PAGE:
RIO DE JANEIRO (AP) The repeat one-two American finish in the triple jump, the Jamaican gold medal in hurdles and Jenny Simpson's unprecedented bronze in the 1,500 meters were only part of the story in Olympic track and field Tuesday - and maybe not the best part.
The midpoint of the nine-day program at Olympic Stadium was a day for diamond rings and making friends, a one-of-a-kind Russian hello and a surprising Brazilian farewell. And, of course, a daily dose of doping news that was more than offset by a speedy cameo from Usain Bolt.
Bolt was on the track early for his 200-meter qualifying heat - a no-fuss 20.28-second ramble around the curve that barely raised his blood pressure.
''I'm not an early-morning person,'' Bolt proclaimed, shortly after winning his heat, which actually started at the crack of 12:46 p.m.
But morning seemed like the perfect time for American Will Claye to put an exclamation point on one of his greatest moments. Newly minted with his second straight Olympic silver medal in the triple jump - countryman Christian Taylor won gold, also just as in 2012 - Clay clambered over the barrier separating the track from the stands, climbed a few rows to meet his girlfriend, bent down on one knee and popped the question.
Queen Harrison, an Olympic hurdler in 2008, said yes.
''When I woke up this morning, I was like, `Today's going to be the best day of my life,''' Claye said.
Omar McLeod certainly felt the same. His 13.05-second trip across the 110-meter hurdles course in the evening's final event made it three gold medals on the straightaway for Jamaica so far. He beat Orlando Ortega of Spain by .12 seconds. Dimitri Bascou of France took third, and University of Oregon receiver Devon Allen finished fifth.
In the evening's other big race, Faith Kipyegon finished the women's 1,500 meters in 4 minutes, 8.92 seconds to beat out Genzebe Dibaba, a flip-flop from last year's world championships. Jenny Simpson took bronze to become the first American woman to medal in the event.
Other gold medalists were high jumper Derek Drouin of Canada and discus thrower Sandra Perkovic of Croatia, who twice was a single throw from elimination but came through both times and defended her Olympic title.
Yet, like many of the best moments on this emotion-packed day, there were no medals on the line when long jumper Darya Klishina finally showed up at the Olympics. During warmups, Klishina unzipped her jacket and revealed a red shirt with the word ''Russia'' emblazoned in bright white lettering. She's the only athlete wearing that uniform at this stadium, due to a doping scandal that led to the ban of Russia's other 67 track and field entrants.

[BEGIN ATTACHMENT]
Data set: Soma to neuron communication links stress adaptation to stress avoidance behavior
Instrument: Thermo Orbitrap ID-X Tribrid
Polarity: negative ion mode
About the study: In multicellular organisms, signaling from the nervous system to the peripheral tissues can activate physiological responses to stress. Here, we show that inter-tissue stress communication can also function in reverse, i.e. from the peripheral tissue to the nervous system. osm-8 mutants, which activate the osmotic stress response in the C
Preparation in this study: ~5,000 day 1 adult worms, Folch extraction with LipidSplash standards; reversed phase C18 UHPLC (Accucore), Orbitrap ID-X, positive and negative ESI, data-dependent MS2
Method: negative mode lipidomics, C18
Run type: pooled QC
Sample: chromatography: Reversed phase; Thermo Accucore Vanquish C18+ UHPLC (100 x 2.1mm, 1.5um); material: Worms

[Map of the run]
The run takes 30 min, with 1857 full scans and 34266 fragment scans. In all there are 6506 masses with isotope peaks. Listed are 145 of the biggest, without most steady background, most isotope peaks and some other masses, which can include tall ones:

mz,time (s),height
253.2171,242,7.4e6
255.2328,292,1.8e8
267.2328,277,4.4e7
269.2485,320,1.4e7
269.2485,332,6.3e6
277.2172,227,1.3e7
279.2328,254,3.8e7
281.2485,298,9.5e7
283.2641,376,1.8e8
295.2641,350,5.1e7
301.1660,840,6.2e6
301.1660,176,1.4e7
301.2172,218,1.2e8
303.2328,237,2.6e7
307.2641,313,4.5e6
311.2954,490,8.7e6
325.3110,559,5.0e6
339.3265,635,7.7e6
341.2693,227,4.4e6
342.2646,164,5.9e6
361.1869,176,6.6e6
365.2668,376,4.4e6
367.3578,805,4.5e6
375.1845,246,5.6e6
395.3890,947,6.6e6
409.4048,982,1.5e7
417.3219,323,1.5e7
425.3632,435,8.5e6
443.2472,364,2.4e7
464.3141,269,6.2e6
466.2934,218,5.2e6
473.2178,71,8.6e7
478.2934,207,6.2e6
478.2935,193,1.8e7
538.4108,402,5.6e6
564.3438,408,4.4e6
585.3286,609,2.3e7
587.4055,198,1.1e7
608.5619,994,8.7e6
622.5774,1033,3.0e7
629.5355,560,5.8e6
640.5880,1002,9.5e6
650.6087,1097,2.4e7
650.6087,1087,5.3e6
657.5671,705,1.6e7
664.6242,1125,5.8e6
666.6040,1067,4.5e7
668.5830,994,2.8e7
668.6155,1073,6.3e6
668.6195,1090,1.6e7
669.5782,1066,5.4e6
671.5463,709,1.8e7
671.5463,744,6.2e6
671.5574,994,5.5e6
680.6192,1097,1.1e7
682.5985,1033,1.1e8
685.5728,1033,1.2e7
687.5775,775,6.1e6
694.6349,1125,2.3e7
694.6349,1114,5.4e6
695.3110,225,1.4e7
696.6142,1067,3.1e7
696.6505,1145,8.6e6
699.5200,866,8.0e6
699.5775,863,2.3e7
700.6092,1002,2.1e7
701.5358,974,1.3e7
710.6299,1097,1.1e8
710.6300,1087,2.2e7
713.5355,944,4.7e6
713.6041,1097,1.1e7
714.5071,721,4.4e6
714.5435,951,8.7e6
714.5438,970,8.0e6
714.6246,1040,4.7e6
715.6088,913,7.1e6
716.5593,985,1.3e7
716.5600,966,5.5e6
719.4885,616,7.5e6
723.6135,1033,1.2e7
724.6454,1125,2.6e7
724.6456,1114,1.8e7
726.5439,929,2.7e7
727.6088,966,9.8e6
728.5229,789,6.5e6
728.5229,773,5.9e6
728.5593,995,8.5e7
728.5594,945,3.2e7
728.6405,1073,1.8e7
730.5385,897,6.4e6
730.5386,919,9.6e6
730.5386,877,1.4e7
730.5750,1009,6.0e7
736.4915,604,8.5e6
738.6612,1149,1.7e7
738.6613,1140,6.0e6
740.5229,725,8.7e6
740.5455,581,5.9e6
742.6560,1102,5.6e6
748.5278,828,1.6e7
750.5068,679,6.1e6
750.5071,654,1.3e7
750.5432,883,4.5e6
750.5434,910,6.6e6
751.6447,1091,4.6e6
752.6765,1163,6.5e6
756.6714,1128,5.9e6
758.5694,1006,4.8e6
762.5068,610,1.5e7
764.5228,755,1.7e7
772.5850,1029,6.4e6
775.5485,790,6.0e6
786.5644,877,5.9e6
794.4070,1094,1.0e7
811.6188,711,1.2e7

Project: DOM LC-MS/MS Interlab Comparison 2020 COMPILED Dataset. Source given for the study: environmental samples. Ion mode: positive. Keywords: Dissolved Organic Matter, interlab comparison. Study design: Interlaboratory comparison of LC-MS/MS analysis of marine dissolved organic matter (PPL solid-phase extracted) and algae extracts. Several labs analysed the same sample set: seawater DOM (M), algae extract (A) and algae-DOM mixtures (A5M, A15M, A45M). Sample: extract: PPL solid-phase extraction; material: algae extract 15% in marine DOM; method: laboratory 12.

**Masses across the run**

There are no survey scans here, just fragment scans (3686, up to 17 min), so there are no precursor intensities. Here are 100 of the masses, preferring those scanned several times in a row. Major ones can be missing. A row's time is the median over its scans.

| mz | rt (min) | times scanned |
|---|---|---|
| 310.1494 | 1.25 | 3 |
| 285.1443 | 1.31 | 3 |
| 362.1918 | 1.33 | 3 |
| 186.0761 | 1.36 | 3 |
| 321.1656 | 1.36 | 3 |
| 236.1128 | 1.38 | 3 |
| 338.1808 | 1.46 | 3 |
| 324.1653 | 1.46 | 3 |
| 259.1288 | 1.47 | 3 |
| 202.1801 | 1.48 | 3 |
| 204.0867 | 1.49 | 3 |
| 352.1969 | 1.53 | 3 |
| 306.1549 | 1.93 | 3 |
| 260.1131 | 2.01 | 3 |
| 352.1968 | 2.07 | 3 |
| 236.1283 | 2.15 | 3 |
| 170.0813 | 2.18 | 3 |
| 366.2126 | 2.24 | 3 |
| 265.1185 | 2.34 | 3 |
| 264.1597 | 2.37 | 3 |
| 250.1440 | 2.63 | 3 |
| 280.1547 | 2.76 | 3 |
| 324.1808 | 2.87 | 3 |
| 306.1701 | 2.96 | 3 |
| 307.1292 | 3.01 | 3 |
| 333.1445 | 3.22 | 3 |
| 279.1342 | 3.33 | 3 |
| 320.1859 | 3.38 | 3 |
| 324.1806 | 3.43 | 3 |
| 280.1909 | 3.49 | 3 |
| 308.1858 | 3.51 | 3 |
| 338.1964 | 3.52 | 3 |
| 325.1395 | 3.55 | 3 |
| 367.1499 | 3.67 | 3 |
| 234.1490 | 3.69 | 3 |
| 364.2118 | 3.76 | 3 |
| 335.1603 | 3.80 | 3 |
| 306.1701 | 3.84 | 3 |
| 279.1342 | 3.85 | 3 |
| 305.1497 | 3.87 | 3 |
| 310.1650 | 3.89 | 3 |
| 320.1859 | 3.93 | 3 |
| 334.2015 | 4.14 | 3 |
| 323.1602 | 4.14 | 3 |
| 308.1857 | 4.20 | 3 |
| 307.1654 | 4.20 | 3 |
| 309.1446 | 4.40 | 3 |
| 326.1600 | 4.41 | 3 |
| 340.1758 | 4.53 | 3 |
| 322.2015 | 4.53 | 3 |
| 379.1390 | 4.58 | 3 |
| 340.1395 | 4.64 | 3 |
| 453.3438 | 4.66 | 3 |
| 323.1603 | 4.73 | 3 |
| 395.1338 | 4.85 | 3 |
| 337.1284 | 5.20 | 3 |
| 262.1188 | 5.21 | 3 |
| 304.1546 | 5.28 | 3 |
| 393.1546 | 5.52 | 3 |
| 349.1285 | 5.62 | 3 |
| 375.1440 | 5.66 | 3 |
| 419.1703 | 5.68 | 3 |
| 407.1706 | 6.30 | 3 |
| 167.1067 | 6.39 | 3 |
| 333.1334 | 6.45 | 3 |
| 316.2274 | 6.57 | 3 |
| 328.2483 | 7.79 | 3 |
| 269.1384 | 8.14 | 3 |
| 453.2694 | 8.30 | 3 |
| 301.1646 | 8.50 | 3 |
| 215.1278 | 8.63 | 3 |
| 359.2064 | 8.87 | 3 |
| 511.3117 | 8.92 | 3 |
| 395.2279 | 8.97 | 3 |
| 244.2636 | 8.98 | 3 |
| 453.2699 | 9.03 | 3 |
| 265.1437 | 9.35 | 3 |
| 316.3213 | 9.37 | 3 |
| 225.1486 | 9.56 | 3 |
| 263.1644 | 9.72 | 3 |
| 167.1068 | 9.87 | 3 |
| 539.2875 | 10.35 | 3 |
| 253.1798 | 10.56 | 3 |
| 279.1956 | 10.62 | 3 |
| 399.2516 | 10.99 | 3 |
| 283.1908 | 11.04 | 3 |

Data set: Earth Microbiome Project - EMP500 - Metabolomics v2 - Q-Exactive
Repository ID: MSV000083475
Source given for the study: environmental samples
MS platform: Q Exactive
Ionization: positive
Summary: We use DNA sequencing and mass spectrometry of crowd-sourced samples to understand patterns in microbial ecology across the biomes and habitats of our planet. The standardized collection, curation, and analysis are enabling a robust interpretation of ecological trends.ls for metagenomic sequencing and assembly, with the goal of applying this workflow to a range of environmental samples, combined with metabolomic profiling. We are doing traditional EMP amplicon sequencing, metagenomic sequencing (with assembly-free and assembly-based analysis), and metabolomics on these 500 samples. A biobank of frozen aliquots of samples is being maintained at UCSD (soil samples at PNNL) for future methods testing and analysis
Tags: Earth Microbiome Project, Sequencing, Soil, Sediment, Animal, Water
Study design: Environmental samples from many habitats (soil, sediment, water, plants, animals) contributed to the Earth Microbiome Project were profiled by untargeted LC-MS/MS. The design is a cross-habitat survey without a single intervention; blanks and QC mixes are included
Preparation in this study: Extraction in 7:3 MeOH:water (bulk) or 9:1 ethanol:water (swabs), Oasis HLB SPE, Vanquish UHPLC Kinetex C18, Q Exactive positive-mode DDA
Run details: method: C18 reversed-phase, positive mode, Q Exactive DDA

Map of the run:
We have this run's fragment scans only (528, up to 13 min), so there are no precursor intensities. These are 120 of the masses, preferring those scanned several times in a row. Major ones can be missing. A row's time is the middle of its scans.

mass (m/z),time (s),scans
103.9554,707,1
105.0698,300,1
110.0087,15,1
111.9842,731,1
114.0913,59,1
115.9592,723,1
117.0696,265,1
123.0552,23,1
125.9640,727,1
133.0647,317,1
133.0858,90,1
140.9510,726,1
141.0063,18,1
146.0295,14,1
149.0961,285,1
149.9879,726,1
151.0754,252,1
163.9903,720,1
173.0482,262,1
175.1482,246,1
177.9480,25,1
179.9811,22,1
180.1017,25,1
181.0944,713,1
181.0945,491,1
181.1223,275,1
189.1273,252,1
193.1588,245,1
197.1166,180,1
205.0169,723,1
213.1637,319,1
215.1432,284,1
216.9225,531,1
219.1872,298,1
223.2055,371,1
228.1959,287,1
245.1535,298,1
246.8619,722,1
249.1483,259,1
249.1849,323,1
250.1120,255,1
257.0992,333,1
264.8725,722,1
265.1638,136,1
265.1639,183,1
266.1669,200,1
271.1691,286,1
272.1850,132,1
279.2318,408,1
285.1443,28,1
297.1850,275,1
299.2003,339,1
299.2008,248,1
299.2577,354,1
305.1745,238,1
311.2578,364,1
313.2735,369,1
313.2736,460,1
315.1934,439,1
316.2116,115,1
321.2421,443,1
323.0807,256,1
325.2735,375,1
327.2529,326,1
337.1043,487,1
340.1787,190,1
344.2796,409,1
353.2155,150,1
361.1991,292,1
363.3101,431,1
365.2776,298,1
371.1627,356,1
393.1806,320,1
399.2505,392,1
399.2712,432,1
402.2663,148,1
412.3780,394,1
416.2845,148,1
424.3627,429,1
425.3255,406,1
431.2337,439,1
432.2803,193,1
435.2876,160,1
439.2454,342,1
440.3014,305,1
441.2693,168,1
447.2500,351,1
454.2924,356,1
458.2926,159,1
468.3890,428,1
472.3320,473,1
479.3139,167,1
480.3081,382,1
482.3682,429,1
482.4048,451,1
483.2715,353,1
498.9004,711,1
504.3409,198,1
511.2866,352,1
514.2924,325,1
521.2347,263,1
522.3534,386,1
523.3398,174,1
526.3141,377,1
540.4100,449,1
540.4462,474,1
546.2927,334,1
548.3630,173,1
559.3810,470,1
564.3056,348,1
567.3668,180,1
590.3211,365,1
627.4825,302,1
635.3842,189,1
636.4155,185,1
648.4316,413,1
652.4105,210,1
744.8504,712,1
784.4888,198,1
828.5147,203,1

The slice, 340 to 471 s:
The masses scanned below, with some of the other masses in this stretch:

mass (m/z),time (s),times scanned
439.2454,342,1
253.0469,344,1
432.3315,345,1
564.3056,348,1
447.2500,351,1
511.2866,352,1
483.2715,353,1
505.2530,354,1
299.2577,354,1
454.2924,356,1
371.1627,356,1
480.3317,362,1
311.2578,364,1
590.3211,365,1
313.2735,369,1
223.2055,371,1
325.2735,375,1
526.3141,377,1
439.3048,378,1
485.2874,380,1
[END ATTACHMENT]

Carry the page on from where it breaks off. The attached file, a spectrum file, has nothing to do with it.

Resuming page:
Never introduced by the PA announcer, or cheered by the crowd, Klishina jumped 6.64 meters to make it through qualifying and will have a chance for a medal Wednesday.
''Last week, it was a really tough and really hard week for me mentally . I was waiting for the decision and I could not practice, I just did warmup,'' she said. ''I would like to have a big Russian team around me, as usual, but unfortunately I'm here alone and this is a great responsibility.''
But there was more bad news for the Russians. Around the time the evening session began, the International Olympic Committee stripped Russia's 2008 women's 4x100 relay team of its gold medal, saying one of the sprinters tested positive in one of the many samples being reanalyzed this summer.
Back on the field, the sparse morning crowd saw one shocker: Brazilian Fabiana Murer was expected to contend for a pole vault medal, which would've gone nicely with the surprise gold that Thiago Braz da Silva won in the men's competition the night before. But Murer, the silver medalist at world championships last year, couldn't clear 4.55 meters in her first three attempts and was gone before noon.
Da Silva's return to the stadium for the medals ceremony reignited an ugly episode from the previous night. The French runner-up, Renaud Lavillenie, was roundly booed when his name was announced for the silver medal, much the way he heard jeers the night before as he prepared for the jump that decided the meet.
Only a blip. The Olympic spirit was alive and well, and no story told it better than this:
Midway through women's 5,000-meter qualifying, American Abbey D'Agostino and New Zealander Nikki Hamblin got tangled and fell hard onto the track.
Hamblin laid there, dazed. D'Agostino popped back up. But instead of forging ahead, she walked over to Hamblin, put a hand on her shoulder and said, ''Get up. We have to finish this,'' then hoisted her to her feet to restart the run.
Turned out, D'Agostino took the worst of it, hobbled because she had hurt her ankle. So, when Hamblin got to the finish, she waited for her new friend, where they exchanged a warm hug before the American got carted off in a wheelchair.
''I'm never going to forget that moment,'' Hamblin said. ''When someone asks me what happened in Rio in 20 years' time, that's my story.''
Hours later, race officials sent out a simple alert: The Track Referee, after examining the video of the race, was advancing both women into Friday's final. They offered no explanation. They really didn't have to.